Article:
7 Ways to Make Working Remotely Work Better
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This column was originally published on Entrepreneur.com on July 23, 2015.
Telecommuting has exploded in recent years alongside technological advances and globalization. As the digital and economic landscapes have changed, so have our workplaces.
Both employers and employees want more work flexibility and mobility, and the technology exists to meet these demands. Accordingly, growing numbers of companies are offering employees the option to telecommute. Working remotely is replacing the traditional experience of commuting to a brick-and-mortar office and working in a cubicle. Between 2005 and 2012, telecommuting grew 79 percent, and it is only expected to increase in the future.
If you are a telecommuter, you may find that working from home is not exactly a walk in the park. Let’s face it – it is way too easy to blur the boundaries between work and home, and to do things that distract you from your work. You will be tempted to run personal errands or stream Netflix. By the time you are done, half your workday is gone.
Telecommuting can seriously cut your productivity, but it doesn’t have to. Here are several tips to turn your telecommute into your most productive work day.
1. Stick to a routine.
Maintain the same schedule at home as you do when you are in the office. This is helpful for a number of reasons. Since you are on the same timetable as your coworkers, you can ask and answer questions in a timely fashion. Another benefit is that you adhere to a normal routine. It is enticing to sleep in and start the workday late. But that might also mean working through dinner and even past midnight. Sticking to a reasonable work schedule will ensure both peak productivity and a healthy work-life balance.
2. Have a designated office space.
Identify a place in your home where you work best without distractions. Designate that space as your office, and nothing else. Of course, it is not enough to simply pick a desk, open your laptop and get to work. One of the most important things is that you create an atmosphere conducive to working. Make sure to have a clutter-free environment to maximize your organization and productivity. Have folders to store files and keep an inventory. This way you save time (and money!) looking for things. A tidy office space also helps you look professional during video conference calls.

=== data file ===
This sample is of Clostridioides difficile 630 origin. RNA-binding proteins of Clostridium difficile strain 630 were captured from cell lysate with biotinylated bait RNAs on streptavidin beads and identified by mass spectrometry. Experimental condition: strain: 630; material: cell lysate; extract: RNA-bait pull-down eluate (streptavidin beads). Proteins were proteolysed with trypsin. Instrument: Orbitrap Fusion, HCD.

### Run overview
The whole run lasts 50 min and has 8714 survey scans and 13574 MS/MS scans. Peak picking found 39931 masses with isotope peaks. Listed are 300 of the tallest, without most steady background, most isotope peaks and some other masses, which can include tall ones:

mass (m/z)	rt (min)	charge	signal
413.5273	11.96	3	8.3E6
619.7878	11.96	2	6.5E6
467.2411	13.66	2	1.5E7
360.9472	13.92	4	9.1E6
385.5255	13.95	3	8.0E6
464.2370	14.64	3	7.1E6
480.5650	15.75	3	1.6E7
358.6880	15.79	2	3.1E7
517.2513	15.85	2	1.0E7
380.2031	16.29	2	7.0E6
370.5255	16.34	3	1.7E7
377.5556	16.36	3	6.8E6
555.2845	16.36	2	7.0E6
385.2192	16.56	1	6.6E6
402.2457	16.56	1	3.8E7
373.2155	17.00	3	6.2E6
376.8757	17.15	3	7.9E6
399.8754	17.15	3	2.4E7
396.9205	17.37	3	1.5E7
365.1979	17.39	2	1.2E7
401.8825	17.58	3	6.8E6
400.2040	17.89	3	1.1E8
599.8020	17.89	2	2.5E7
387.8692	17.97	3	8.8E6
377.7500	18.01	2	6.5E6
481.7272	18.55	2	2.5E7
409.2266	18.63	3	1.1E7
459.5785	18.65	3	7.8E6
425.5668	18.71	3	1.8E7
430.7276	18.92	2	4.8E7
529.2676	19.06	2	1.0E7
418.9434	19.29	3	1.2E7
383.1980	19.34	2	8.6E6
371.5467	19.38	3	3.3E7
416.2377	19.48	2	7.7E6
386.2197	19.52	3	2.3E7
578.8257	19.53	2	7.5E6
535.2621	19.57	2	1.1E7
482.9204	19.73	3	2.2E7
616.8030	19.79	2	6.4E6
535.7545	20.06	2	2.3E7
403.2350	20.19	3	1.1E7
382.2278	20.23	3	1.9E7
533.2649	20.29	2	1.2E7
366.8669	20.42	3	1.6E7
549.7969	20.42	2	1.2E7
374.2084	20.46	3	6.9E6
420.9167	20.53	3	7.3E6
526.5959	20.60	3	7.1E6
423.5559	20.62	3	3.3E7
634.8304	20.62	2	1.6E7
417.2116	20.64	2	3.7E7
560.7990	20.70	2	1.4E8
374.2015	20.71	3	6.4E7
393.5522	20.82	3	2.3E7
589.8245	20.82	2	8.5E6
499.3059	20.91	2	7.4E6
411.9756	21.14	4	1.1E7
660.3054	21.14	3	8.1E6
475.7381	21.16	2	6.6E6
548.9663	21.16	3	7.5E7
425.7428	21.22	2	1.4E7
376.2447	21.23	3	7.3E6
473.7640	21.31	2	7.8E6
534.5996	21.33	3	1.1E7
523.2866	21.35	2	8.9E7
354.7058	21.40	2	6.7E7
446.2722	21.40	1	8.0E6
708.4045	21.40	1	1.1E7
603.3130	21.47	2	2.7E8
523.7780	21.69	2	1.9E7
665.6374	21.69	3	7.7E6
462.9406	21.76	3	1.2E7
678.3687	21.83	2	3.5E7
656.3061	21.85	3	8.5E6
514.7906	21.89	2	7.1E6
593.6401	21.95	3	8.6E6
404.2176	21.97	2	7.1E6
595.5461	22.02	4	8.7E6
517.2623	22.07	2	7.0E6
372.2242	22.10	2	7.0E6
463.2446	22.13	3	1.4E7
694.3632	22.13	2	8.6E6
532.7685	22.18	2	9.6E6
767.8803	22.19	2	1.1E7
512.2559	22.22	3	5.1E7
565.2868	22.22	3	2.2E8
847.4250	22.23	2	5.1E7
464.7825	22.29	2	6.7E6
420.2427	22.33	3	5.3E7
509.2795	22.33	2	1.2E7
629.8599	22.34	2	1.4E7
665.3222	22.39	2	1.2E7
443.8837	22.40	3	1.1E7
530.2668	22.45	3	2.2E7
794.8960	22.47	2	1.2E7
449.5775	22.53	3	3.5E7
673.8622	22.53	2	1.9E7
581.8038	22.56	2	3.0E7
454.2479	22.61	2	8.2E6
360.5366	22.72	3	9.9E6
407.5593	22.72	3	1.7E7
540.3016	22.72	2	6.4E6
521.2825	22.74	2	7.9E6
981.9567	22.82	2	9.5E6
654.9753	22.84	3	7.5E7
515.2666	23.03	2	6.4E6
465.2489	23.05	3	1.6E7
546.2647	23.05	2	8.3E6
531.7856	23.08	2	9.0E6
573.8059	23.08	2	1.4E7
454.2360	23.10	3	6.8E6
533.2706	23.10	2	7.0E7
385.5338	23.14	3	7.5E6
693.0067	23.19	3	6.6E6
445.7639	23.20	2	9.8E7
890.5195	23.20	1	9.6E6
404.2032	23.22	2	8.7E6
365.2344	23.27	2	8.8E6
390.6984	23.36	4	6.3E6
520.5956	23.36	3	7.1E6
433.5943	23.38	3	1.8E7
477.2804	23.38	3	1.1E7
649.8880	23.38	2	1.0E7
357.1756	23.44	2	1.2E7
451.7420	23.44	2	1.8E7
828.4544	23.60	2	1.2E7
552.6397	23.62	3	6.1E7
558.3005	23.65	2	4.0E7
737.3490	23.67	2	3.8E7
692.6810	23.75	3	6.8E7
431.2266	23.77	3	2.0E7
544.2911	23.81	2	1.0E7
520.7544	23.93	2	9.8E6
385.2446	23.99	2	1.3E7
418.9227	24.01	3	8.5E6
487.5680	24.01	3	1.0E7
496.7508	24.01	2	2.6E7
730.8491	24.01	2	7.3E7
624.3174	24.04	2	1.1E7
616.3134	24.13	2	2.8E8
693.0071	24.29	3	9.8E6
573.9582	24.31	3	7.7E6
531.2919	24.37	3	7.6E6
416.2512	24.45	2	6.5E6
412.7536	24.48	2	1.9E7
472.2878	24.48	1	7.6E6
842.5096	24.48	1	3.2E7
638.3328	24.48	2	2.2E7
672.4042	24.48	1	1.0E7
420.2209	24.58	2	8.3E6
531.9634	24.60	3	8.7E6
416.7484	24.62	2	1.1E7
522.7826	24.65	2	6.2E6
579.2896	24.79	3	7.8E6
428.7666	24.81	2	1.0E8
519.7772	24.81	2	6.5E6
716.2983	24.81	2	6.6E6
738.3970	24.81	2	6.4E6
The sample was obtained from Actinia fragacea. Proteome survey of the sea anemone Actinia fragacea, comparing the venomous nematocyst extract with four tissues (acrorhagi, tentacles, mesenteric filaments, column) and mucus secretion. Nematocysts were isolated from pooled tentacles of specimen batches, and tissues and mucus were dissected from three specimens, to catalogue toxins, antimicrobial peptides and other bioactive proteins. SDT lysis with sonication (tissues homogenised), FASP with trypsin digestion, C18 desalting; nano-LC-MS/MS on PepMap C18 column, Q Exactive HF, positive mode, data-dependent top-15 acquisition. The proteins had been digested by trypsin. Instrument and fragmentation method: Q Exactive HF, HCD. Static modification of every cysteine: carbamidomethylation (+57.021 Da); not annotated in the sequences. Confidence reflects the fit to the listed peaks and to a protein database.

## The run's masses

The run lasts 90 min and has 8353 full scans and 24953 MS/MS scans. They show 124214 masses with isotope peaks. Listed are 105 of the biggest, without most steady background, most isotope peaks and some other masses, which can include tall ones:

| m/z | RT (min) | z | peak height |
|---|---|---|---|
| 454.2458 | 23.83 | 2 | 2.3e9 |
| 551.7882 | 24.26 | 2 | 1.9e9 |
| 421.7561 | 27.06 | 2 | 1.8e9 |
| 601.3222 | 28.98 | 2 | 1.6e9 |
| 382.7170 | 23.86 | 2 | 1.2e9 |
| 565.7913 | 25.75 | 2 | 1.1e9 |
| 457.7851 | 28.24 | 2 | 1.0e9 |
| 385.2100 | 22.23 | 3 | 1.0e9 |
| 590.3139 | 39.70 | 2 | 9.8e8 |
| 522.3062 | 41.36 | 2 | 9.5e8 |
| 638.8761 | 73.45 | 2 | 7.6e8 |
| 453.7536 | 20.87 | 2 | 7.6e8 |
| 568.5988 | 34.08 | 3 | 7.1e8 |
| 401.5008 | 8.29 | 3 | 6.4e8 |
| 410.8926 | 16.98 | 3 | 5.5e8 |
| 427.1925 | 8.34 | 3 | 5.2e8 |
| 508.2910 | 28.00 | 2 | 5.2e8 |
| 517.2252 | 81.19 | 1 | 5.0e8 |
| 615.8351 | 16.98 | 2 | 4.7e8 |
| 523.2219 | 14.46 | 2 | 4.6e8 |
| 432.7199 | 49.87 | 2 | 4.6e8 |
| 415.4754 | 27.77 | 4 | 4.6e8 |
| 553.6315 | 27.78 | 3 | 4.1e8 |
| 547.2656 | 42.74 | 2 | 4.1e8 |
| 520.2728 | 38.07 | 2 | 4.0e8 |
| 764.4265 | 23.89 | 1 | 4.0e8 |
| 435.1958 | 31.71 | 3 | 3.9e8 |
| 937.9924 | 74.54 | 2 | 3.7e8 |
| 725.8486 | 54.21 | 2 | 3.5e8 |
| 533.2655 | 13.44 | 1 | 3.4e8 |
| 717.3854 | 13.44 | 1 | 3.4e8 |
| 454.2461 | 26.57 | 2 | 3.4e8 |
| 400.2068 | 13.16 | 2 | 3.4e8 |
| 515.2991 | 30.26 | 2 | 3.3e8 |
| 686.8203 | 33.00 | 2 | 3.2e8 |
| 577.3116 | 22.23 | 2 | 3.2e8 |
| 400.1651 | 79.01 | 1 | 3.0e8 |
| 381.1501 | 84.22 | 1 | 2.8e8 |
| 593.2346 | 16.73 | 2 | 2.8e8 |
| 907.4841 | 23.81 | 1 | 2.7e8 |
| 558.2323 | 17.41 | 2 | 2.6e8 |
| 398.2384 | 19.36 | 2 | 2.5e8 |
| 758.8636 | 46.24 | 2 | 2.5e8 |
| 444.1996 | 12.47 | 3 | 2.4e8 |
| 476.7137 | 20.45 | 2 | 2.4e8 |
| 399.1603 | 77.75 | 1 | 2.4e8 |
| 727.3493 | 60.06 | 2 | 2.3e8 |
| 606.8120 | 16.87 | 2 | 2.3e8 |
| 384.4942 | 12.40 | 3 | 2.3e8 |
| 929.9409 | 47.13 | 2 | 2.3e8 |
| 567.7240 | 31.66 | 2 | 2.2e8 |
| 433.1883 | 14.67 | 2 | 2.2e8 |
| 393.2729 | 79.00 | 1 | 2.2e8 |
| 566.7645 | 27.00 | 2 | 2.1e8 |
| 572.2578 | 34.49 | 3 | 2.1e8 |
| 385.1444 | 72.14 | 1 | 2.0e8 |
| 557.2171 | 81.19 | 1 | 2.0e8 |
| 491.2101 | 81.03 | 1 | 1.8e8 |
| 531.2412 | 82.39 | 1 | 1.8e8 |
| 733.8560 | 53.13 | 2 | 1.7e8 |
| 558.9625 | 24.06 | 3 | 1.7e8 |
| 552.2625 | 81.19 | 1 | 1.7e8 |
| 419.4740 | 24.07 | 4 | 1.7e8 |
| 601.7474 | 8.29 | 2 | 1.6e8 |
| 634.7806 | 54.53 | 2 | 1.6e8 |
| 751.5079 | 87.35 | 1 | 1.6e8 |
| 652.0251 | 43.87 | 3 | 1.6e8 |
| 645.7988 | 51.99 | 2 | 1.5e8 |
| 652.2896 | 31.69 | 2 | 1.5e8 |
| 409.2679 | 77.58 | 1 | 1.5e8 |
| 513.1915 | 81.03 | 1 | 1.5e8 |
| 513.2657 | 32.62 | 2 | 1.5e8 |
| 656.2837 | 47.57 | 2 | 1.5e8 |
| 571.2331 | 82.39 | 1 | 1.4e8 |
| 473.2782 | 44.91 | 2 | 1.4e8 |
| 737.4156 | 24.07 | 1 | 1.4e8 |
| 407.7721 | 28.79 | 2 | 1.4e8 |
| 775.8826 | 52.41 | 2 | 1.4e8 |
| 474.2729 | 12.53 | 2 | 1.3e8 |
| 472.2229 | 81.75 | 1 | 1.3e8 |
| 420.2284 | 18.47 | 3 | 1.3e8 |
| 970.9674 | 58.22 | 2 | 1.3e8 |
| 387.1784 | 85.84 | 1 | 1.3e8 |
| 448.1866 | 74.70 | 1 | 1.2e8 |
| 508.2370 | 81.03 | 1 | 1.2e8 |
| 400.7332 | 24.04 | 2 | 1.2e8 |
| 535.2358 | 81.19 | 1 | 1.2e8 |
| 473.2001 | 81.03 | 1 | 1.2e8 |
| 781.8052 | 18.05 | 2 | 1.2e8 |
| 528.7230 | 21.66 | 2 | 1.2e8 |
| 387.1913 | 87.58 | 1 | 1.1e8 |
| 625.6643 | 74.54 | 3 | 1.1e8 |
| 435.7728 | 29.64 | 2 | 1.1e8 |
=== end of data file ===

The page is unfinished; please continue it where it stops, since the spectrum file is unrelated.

3. Adjust your environment.
Take advantage of working alone by changing your surroundings to fit your needs. A study by the National Bureau of Economic Researchsuggests that hot temperatures lead to declines in economic productivity. To avoid a sluggish work day, set your thermostat to a temperature that is most comfortable for you. Other researchers have found that playing nature sounds in the background improves employees’ moods and work efficiency. Add nature sounds to your playlist to optimize your ability to concentrate on your job.
4. Get a standing desk.
Standing while working can improve your mood as well as your physical health. You can see psychological and physiological improvements from being on your feet for as little as one hour a day. Get a standing desk to boost your mood and concentration as you answer emails and write reports. However, if you don’t feel like shelling out hundreds of dollars for a standing desk, you can build your own for just over $20.
5. Get more sleep.
Use the commuting time you save from working at home to get more shut eye. Lack of sleep is linked to lower work productivity, with fatigue-related performance decline estimated to cost nearly $2,000 a year per employee. When your brain doesn’t sleep, you are more prone to anger, slur your speech and make risky decisions. These are not the kinds of behaviors you want to exhibit during work. So, have a good night’s rest to keep you alert throughout the day and ready to tackle any challenge.
6. Eat lunch.
While at home, it is easy to snack all day without having a proper meal. If you are grazing on chips and candy, you are not getting the nutrition you need to maintain steady energy levels and mental clarity. Make sure to set aside time to eat a well-rounded lunch that will help you beat the afternoon slump. And don’t eat your lunch at your desk. Take your lunch elsewhere to give yourself a mental break and reduce fatigue.
7. Take breaks.
Last but not least, do not forget to pause what you are doing, step away from your desk and relax for a few minutes. According to a survey conducted by The Energy Project and the Harvard Business Review of mostly white-collar employees across diverse industries, employees reported more positive work outcomes if they take regular breaks. Compared to employees who take no breaks or just one break, those who rest and relax every 90 minutes were more likely to report a higher level of focus and well-being, as well as a greater capacity for creative thinking.
Instead of sitting at your desk during breaks, take a two-minute walk to improve your health. Use rest breaks to re-energize and get your creative juices flowing!
Over the last 10 years, I’ve telecommuted on-and-off. Though I have always had an office away from home, I generally accomplish more when I skip my commute and get to work in my own private, personal space.